To understand what click fraud is and how to prevent click fraud, plus how it can affect you we’ll assume that you already use Google Ads or are thinking of opening an account. If you currently advertise using Google Ads pay per click then by now you’ve already asked the question what happens if someone clicks on my ads repeatedly or maliciously? This activity in the most basic form is known as click fraud and is becoming an increasingly worrying problem for advertisers on popular pay per click platforms such as Google Ads and BING Ads.
Click fraud is a relatively new buzzword that is becoming more commonly known amongst PPC advertisers that relates to competitor ad clicking, clicks originating from bots and click farms across the world. So, what types of click fraud exist and what can be done in the battle against this increasingly worrying problem.
Search engines are taking the problem seriously and there are now whole sections about click fraud and how it can affect advertisers in the Google Ads guidelines and support section. It’s a problem that Google are taking seriously and invest heavily trying to overcome. Click fraud isn’t a term that Google would normally use, this is very much more a term that has become popular with advertisers. In fact the term click fraud in Google language is invalid clicks. Invalid clicks comes across much less sinister than click fraud but ultimately they’re one of the same thing.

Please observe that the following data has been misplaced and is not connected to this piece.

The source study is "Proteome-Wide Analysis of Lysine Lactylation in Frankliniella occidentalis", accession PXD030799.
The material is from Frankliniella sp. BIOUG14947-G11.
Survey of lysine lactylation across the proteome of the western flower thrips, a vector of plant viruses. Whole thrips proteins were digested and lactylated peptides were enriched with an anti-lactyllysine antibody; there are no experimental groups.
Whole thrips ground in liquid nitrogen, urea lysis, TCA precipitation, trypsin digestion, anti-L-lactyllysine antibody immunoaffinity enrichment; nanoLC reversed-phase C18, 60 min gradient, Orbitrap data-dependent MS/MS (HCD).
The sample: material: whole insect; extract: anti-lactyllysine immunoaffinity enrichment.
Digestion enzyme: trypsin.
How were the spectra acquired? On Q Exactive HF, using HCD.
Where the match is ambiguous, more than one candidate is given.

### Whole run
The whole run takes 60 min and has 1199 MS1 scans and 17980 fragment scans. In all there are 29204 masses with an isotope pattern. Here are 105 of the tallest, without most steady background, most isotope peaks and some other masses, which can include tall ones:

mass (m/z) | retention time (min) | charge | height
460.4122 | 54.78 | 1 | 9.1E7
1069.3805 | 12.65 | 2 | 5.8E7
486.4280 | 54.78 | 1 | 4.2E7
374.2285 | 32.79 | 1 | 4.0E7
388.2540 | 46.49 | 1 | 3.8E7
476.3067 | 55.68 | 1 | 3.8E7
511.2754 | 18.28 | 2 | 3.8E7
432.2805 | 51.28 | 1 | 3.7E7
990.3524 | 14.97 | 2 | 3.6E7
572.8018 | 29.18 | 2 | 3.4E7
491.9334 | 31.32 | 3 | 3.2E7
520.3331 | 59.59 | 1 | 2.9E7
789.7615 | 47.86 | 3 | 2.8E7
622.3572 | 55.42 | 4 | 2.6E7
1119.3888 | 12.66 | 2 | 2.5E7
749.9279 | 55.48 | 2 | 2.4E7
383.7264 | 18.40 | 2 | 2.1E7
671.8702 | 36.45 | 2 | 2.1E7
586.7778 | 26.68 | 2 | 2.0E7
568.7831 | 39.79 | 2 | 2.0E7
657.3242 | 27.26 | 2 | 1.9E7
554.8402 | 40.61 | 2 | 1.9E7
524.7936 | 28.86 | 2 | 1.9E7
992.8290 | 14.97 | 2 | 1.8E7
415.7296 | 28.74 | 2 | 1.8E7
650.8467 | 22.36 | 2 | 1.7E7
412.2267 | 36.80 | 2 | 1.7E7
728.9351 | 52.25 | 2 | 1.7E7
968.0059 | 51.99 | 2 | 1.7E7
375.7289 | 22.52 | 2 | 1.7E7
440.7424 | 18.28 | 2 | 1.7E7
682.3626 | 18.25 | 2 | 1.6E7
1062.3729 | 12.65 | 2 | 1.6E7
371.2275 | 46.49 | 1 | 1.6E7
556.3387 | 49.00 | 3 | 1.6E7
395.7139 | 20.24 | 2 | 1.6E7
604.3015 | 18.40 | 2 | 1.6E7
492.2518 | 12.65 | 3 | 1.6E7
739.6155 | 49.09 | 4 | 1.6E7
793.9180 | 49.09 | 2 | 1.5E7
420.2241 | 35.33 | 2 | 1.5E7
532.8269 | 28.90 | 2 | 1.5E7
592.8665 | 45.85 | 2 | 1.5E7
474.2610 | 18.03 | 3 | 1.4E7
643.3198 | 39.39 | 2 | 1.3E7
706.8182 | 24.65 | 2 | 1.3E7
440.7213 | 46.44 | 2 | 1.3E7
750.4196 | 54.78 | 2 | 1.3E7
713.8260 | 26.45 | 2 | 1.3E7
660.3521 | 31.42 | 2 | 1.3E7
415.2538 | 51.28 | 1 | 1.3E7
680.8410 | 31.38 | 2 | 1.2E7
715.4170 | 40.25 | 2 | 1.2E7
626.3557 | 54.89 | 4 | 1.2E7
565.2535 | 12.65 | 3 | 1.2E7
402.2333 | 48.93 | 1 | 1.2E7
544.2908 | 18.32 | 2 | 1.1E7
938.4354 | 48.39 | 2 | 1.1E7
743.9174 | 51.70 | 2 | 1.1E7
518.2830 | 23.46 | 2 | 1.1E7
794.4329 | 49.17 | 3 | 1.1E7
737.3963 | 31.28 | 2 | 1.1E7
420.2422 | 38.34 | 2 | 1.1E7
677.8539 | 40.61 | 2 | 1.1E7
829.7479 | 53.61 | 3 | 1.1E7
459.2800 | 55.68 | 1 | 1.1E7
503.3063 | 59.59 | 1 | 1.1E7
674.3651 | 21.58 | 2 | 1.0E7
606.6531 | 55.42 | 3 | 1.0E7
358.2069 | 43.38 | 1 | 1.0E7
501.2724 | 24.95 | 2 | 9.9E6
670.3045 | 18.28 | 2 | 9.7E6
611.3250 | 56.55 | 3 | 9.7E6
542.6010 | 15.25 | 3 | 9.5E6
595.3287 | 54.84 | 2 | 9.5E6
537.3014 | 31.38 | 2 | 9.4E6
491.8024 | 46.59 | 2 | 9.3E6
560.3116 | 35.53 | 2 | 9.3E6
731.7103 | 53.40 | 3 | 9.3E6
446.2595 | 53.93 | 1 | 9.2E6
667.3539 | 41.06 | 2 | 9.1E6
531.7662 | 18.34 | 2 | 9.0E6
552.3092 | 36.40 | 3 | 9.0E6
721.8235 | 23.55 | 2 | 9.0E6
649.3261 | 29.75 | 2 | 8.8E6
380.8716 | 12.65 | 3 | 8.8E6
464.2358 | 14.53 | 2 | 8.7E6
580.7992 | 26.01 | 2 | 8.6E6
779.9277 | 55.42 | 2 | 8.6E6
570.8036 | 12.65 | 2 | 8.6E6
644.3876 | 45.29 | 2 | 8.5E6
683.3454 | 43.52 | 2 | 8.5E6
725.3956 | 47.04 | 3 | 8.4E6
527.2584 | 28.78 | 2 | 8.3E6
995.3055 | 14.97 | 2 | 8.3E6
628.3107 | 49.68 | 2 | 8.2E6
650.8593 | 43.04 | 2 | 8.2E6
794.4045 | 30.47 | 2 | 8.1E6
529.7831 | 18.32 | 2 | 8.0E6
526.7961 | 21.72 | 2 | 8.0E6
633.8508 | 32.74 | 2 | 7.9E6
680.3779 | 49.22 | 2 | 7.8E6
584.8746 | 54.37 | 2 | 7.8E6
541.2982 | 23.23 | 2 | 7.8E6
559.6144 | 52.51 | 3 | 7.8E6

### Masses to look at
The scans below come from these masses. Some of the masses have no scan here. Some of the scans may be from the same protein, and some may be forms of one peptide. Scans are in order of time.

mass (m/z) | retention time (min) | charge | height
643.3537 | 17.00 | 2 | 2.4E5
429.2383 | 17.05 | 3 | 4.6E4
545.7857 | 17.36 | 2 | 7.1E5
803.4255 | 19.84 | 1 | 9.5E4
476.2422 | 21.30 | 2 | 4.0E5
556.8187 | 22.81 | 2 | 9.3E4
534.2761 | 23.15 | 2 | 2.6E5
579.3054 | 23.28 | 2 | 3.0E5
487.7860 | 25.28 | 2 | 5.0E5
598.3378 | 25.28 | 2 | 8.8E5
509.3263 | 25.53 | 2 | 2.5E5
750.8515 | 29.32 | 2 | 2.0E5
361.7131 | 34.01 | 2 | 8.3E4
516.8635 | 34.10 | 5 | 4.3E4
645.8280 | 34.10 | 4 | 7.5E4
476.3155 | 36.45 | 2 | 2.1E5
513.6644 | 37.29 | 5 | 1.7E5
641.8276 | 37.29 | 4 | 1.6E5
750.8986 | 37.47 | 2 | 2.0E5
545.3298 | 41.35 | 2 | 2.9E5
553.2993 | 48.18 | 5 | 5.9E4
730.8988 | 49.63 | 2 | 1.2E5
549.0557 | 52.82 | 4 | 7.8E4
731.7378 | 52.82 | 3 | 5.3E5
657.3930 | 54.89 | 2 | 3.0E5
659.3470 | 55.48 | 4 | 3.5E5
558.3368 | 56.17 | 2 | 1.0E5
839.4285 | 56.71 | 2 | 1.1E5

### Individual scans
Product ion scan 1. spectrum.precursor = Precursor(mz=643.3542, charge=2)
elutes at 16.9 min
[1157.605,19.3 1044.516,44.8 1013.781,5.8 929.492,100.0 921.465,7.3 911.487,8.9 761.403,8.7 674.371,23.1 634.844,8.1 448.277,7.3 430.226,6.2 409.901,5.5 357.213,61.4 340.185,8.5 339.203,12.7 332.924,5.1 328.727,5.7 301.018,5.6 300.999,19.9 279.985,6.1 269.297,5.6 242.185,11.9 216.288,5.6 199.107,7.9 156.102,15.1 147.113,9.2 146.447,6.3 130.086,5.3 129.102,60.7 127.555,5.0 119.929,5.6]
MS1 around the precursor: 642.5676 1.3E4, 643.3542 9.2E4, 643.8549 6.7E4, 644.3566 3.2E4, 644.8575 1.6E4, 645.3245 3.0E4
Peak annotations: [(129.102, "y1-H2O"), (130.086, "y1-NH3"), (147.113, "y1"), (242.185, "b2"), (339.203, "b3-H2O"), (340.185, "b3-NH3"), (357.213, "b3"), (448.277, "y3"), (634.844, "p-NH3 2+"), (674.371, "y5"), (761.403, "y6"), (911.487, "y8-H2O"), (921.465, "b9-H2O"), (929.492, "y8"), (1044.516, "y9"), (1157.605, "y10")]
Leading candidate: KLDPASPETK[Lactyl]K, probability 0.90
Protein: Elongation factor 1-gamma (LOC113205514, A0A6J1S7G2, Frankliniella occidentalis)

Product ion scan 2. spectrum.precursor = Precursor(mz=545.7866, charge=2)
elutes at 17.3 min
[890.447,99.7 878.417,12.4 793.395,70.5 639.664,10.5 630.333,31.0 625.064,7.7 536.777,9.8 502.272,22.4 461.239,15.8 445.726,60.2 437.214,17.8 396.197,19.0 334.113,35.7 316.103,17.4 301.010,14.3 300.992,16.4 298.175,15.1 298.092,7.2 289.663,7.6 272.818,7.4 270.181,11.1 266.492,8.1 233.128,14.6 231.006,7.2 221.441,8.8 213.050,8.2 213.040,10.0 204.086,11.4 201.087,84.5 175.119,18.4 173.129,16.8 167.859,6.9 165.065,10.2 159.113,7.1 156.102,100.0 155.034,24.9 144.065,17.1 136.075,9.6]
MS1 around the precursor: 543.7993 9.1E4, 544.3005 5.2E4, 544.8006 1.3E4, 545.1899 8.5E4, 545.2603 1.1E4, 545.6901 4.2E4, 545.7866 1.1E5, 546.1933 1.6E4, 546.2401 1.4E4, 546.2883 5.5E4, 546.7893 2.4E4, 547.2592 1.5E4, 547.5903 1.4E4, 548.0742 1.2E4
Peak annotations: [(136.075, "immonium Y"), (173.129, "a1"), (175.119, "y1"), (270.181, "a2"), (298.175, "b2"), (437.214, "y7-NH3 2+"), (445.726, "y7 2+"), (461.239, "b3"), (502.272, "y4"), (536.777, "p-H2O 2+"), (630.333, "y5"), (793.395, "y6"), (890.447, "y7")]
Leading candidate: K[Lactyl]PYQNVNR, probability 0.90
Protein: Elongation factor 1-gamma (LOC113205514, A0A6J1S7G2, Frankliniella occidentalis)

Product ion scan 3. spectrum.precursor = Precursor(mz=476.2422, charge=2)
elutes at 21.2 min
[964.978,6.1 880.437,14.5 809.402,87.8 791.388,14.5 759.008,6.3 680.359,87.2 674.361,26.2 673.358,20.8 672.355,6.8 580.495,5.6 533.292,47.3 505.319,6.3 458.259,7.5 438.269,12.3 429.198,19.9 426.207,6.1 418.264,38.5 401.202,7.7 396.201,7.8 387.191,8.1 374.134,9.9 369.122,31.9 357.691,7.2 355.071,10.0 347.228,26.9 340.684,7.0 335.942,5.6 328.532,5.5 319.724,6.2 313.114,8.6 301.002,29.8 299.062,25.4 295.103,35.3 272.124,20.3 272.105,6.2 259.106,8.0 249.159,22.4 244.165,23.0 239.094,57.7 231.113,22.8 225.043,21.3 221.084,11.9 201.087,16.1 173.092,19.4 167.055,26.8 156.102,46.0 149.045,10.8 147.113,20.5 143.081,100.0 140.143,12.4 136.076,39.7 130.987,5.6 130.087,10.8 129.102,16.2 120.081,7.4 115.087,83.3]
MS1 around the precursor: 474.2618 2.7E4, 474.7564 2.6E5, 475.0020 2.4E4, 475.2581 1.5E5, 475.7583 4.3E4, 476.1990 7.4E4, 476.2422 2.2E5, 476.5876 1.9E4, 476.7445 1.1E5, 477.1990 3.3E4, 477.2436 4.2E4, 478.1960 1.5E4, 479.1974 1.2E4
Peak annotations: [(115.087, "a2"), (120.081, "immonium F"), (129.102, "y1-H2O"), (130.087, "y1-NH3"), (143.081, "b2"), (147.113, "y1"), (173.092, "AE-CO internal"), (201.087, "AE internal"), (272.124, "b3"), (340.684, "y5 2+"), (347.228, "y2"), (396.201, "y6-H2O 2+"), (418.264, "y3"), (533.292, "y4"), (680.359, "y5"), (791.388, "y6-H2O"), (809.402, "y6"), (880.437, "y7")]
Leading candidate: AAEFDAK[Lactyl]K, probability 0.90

With more and more information becoming available about click fraud, advertisers are becoming savvier and enabling the invalid click columns to statistically uncover how many invalid clicks and at what rate these are being detected by the Google Ads system. In fact enabling the invalid clicks column to gauge your exposure to click fraud is very simple. That said, the information you are presented with is limited and these additional columns can only be enabled at campaign level. This lack of information can lead to disappointment and sometimes an instinctive distrust.
Data hungry PPC managers always crave more information which sadly cannot be presented by Google when it comes to click fraud as this part of the system has always been kept under lock and key. Over the past few years analytical systems have launched as third party services to prevent click fraud, offering a variety of mechanisms and monitoring tools to deal with the growing issue of click fraud. The rising of these companies has led to investment and the tools available today to monitor every paid click are fully featured and affordable for even the smallest advertiser.
The problem with click fraud when undetected is how quickly it can rise costs to the point where an advertiser concludes that pay per click doesn’t work. There are of course many other reasons why a PPC campaign can fail other than click fraud, namely misconfiguration, if click fraud goes undetected then the result is rising costs and poor performance.
In a word, Yes. But very few have been caught and sentenced.